We're not alone in this fight.
Thank you to every reporter or media outlet that has taken the time to cover our stories and raise awareness for tenants rights.
Longtime midtown Toronto tenants fear proposed condos will price them out of their neighbourhood
February 24th, 2023
"Some of the tenants have lived in this building for over 50 years, and a lot of those people are [on] fixed incomes," said Megan Kee, a tenant who's helping to organize residents.
"They're low income, they're young families, they're seniors, and they can't afford to go anywhere else."
The Yonge-Eglinton area, because of its proximity to transit, has been identified by the province as a neighbourhood ripe for additional housing. The developer, Menkes, filed the rezoning application in 2021. It calls for the properties from 55 to 75 Brownlow to be demolished and replaced with three condo towers of 45, 40 and 35 storeys.
Scarborough tenants worry they could be out in the cold with no new rental deal February 2nd, 2023
The city is trying to reassure a worried group of tenants in a Scarborough low-rise they they will not be homeless when a developer demolishes their building in a year or so.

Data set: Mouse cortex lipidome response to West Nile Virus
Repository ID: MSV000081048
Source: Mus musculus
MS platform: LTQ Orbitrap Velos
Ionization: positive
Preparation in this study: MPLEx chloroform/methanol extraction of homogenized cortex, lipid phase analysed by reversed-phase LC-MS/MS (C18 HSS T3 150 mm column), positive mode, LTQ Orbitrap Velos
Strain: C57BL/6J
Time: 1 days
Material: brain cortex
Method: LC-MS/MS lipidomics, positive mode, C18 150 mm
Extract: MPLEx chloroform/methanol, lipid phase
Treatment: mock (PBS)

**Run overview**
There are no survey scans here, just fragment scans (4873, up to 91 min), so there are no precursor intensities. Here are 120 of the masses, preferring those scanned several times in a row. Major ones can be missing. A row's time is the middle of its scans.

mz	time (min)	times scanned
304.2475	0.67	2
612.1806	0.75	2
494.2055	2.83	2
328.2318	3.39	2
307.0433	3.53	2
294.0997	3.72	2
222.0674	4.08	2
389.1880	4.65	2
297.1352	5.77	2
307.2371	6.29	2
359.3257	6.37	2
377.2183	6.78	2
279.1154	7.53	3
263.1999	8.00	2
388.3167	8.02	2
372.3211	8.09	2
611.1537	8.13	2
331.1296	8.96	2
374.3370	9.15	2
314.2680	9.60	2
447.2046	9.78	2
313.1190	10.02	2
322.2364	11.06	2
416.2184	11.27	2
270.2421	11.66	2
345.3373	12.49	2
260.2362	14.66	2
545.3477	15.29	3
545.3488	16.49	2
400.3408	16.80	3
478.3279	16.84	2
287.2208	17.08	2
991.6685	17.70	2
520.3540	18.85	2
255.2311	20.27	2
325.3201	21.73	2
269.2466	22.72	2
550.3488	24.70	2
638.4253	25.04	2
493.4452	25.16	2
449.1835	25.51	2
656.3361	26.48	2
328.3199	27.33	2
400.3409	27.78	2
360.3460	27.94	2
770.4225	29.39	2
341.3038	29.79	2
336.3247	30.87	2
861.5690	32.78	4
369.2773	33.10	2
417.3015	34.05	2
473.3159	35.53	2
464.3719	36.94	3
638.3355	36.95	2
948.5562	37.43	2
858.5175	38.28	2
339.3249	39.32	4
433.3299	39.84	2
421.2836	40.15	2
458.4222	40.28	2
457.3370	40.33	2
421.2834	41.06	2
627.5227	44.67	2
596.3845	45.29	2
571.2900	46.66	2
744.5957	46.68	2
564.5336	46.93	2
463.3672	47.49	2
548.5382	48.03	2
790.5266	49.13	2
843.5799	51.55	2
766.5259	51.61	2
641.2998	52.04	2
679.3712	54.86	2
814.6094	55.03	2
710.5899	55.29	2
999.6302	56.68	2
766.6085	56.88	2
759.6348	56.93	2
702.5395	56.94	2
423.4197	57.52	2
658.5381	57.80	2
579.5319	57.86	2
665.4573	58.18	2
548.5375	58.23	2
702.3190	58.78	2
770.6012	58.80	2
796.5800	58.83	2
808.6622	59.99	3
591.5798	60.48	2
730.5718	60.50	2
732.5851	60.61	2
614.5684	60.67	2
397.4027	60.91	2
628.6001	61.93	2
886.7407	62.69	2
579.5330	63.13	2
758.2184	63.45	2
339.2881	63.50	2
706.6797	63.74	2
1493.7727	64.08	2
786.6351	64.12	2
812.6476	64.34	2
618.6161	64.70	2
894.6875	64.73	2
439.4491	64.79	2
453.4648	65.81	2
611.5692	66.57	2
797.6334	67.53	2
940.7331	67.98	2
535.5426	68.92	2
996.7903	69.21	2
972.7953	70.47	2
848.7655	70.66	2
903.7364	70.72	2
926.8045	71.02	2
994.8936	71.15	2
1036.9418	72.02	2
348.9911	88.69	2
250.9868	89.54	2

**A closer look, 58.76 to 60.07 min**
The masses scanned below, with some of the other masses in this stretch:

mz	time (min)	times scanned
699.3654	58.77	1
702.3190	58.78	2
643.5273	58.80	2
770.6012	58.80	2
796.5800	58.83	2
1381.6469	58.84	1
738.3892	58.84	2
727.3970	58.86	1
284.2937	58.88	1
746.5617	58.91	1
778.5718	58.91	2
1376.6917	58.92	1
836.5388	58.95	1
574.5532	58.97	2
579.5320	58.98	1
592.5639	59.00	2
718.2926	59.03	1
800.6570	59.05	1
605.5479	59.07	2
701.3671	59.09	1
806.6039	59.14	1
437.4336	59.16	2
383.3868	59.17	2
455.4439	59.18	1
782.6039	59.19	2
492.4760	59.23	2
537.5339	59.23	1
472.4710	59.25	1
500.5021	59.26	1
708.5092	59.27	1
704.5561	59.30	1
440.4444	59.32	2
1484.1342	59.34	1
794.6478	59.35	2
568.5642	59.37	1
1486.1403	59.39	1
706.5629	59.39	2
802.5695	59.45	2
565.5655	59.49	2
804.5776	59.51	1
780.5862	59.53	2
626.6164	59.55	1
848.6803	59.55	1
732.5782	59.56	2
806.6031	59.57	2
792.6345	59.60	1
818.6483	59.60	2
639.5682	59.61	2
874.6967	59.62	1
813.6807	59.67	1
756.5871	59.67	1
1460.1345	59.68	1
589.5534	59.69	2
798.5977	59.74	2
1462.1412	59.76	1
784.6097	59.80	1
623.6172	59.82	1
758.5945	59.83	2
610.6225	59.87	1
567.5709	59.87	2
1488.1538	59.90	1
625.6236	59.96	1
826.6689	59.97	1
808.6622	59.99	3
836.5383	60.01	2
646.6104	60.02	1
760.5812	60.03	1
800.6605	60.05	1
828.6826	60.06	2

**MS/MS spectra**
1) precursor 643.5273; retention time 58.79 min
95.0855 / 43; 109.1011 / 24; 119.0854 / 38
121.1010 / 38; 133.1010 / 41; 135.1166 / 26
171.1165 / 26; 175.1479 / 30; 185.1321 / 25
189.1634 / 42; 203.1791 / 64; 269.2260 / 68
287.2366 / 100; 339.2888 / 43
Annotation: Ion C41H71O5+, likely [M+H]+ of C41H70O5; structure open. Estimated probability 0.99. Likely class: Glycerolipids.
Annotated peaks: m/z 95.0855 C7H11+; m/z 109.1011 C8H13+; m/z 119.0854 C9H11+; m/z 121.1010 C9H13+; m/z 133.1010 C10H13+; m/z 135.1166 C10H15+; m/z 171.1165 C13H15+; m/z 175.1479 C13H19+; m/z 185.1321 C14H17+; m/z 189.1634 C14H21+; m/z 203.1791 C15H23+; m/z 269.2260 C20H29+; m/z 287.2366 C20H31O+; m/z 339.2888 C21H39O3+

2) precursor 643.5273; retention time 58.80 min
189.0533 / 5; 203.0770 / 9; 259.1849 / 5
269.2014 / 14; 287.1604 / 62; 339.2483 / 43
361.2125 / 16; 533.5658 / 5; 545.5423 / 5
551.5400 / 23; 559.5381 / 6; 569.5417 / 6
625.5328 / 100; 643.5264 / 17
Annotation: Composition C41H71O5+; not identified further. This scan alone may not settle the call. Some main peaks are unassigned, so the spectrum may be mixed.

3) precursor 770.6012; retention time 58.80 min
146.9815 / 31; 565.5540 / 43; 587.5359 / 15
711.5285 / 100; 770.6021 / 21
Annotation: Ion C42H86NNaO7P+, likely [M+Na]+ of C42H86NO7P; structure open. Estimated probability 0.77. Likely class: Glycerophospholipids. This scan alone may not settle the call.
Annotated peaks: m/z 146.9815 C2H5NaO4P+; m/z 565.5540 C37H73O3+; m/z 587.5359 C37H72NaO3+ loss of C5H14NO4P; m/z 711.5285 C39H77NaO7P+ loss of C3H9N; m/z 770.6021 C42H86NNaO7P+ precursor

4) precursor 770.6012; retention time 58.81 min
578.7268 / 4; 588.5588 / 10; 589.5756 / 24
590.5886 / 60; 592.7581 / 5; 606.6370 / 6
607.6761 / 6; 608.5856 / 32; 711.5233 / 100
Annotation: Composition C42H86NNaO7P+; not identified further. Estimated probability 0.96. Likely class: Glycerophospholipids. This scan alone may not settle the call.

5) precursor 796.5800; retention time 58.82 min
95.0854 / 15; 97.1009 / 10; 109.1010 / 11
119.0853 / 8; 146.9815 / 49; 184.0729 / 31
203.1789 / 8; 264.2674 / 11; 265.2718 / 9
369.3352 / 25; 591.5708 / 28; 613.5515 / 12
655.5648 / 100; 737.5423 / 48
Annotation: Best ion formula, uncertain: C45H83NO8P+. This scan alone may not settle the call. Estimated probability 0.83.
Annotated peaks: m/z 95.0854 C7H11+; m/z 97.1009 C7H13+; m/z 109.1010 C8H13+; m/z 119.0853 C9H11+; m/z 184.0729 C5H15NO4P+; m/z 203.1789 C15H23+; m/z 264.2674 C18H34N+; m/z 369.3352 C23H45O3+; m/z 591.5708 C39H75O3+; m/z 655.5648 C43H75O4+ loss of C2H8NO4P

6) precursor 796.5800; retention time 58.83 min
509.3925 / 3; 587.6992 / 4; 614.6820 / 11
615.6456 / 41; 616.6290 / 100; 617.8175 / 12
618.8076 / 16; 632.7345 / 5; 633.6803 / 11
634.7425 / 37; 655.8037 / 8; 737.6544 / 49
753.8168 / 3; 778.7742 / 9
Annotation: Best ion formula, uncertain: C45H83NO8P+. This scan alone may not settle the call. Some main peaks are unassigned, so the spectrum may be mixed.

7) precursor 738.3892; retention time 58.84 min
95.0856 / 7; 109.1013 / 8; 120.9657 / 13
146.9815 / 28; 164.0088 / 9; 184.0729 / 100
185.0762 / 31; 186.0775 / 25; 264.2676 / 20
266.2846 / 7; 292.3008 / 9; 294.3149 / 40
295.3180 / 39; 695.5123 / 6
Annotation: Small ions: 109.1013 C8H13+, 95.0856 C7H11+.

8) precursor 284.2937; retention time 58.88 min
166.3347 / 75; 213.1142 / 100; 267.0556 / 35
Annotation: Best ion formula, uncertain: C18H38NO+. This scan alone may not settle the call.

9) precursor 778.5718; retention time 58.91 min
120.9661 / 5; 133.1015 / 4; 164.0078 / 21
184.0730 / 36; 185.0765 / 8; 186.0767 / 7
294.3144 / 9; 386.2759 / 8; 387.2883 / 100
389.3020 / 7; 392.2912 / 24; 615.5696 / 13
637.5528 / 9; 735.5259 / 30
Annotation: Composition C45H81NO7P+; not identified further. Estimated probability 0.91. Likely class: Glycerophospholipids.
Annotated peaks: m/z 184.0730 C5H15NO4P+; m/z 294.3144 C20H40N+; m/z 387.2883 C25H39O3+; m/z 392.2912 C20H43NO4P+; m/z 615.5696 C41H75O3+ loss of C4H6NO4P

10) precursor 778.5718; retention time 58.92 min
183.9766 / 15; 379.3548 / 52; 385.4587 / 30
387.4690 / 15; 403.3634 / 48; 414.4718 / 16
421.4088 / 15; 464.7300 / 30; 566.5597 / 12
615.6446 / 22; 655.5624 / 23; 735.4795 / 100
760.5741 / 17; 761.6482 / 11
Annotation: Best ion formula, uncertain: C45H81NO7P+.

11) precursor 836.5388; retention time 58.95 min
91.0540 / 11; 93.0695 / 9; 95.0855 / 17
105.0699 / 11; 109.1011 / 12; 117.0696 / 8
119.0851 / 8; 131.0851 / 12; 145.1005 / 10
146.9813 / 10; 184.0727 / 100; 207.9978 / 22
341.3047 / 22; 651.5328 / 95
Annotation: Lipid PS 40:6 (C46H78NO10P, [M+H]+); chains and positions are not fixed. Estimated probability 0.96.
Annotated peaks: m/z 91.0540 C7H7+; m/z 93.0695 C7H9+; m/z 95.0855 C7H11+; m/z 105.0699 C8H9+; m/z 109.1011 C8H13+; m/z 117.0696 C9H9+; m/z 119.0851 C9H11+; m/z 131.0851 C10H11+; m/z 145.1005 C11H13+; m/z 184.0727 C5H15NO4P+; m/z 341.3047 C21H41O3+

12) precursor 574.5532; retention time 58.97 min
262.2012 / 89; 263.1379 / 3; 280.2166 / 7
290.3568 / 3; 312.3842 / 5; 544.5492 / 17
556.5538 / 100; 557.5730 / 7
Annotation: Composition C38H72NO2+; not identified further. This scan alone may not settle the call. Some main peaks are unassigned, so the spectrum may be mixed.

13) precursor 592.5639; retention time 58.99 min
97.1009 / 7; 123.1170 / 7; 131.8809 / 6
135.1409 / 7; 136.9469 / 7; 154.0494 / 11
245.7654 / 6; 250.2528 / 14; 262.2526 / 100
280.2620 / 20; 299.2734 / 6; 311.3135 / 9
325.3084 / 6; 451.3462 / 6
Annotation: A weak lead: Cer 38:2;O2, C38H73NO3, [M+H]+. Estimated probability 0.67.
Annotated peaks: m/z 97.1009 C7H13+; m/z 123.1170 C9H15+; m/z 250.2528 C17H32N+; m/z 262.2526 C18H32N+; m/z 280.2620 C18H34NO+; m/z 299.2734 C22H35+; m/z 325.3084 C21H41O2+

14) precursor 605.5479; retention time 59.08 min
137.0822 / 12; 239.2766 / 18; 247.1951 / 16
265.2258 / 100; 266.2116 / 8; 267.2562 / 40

But without any written deal laying out where they'll be able to move to, or how much rent they'll be asked to pay, those reassurances seem to be falling on deaf ears.
"It's very scary," Monika Little, a pensioner in her 70s who's lived in her one-bedroom apartment for 23 years, told CBC Toronto earlier this week.
Toronto tenants were told they could move back in after renovations. 3 years later, they're still waiting
January 27th, 2023
Delroy Curling just wants to return to the downtown Toronto apartment he lived in for 47 years.
The long-time renter was told he had to leave 11 Walmer Rd. in Toronto's Annex neighbourhood, where he was paying about $1,300 a month, three years ago for a renovation.
Curling, 85, is on a fixed income. He's now paying about $400 more monthly for a smaller unit on the same street as he waits out a project that has dragged on for years, despite all external signs of it being complete and many new tenants moving into the building.
The absurdity of Toronto’s housing market makes tearing down perfectly fine rental buildings financially lucrative June 20, 2021
The absurdity of Toronto’s housing market is on full display here as it makes financial sense for a developer to tear down a perfectly good building housing hundreds of people to build bigger. And this isn’t the only one.
The climate implications of tearing down perfectly good buildings are profound here as the embodied energy and materials that went into building these two will be wasted, and more energy expended to destroy them. What responsibility do developers have to not just build as green as possible, but avoid unnecessary teardowns?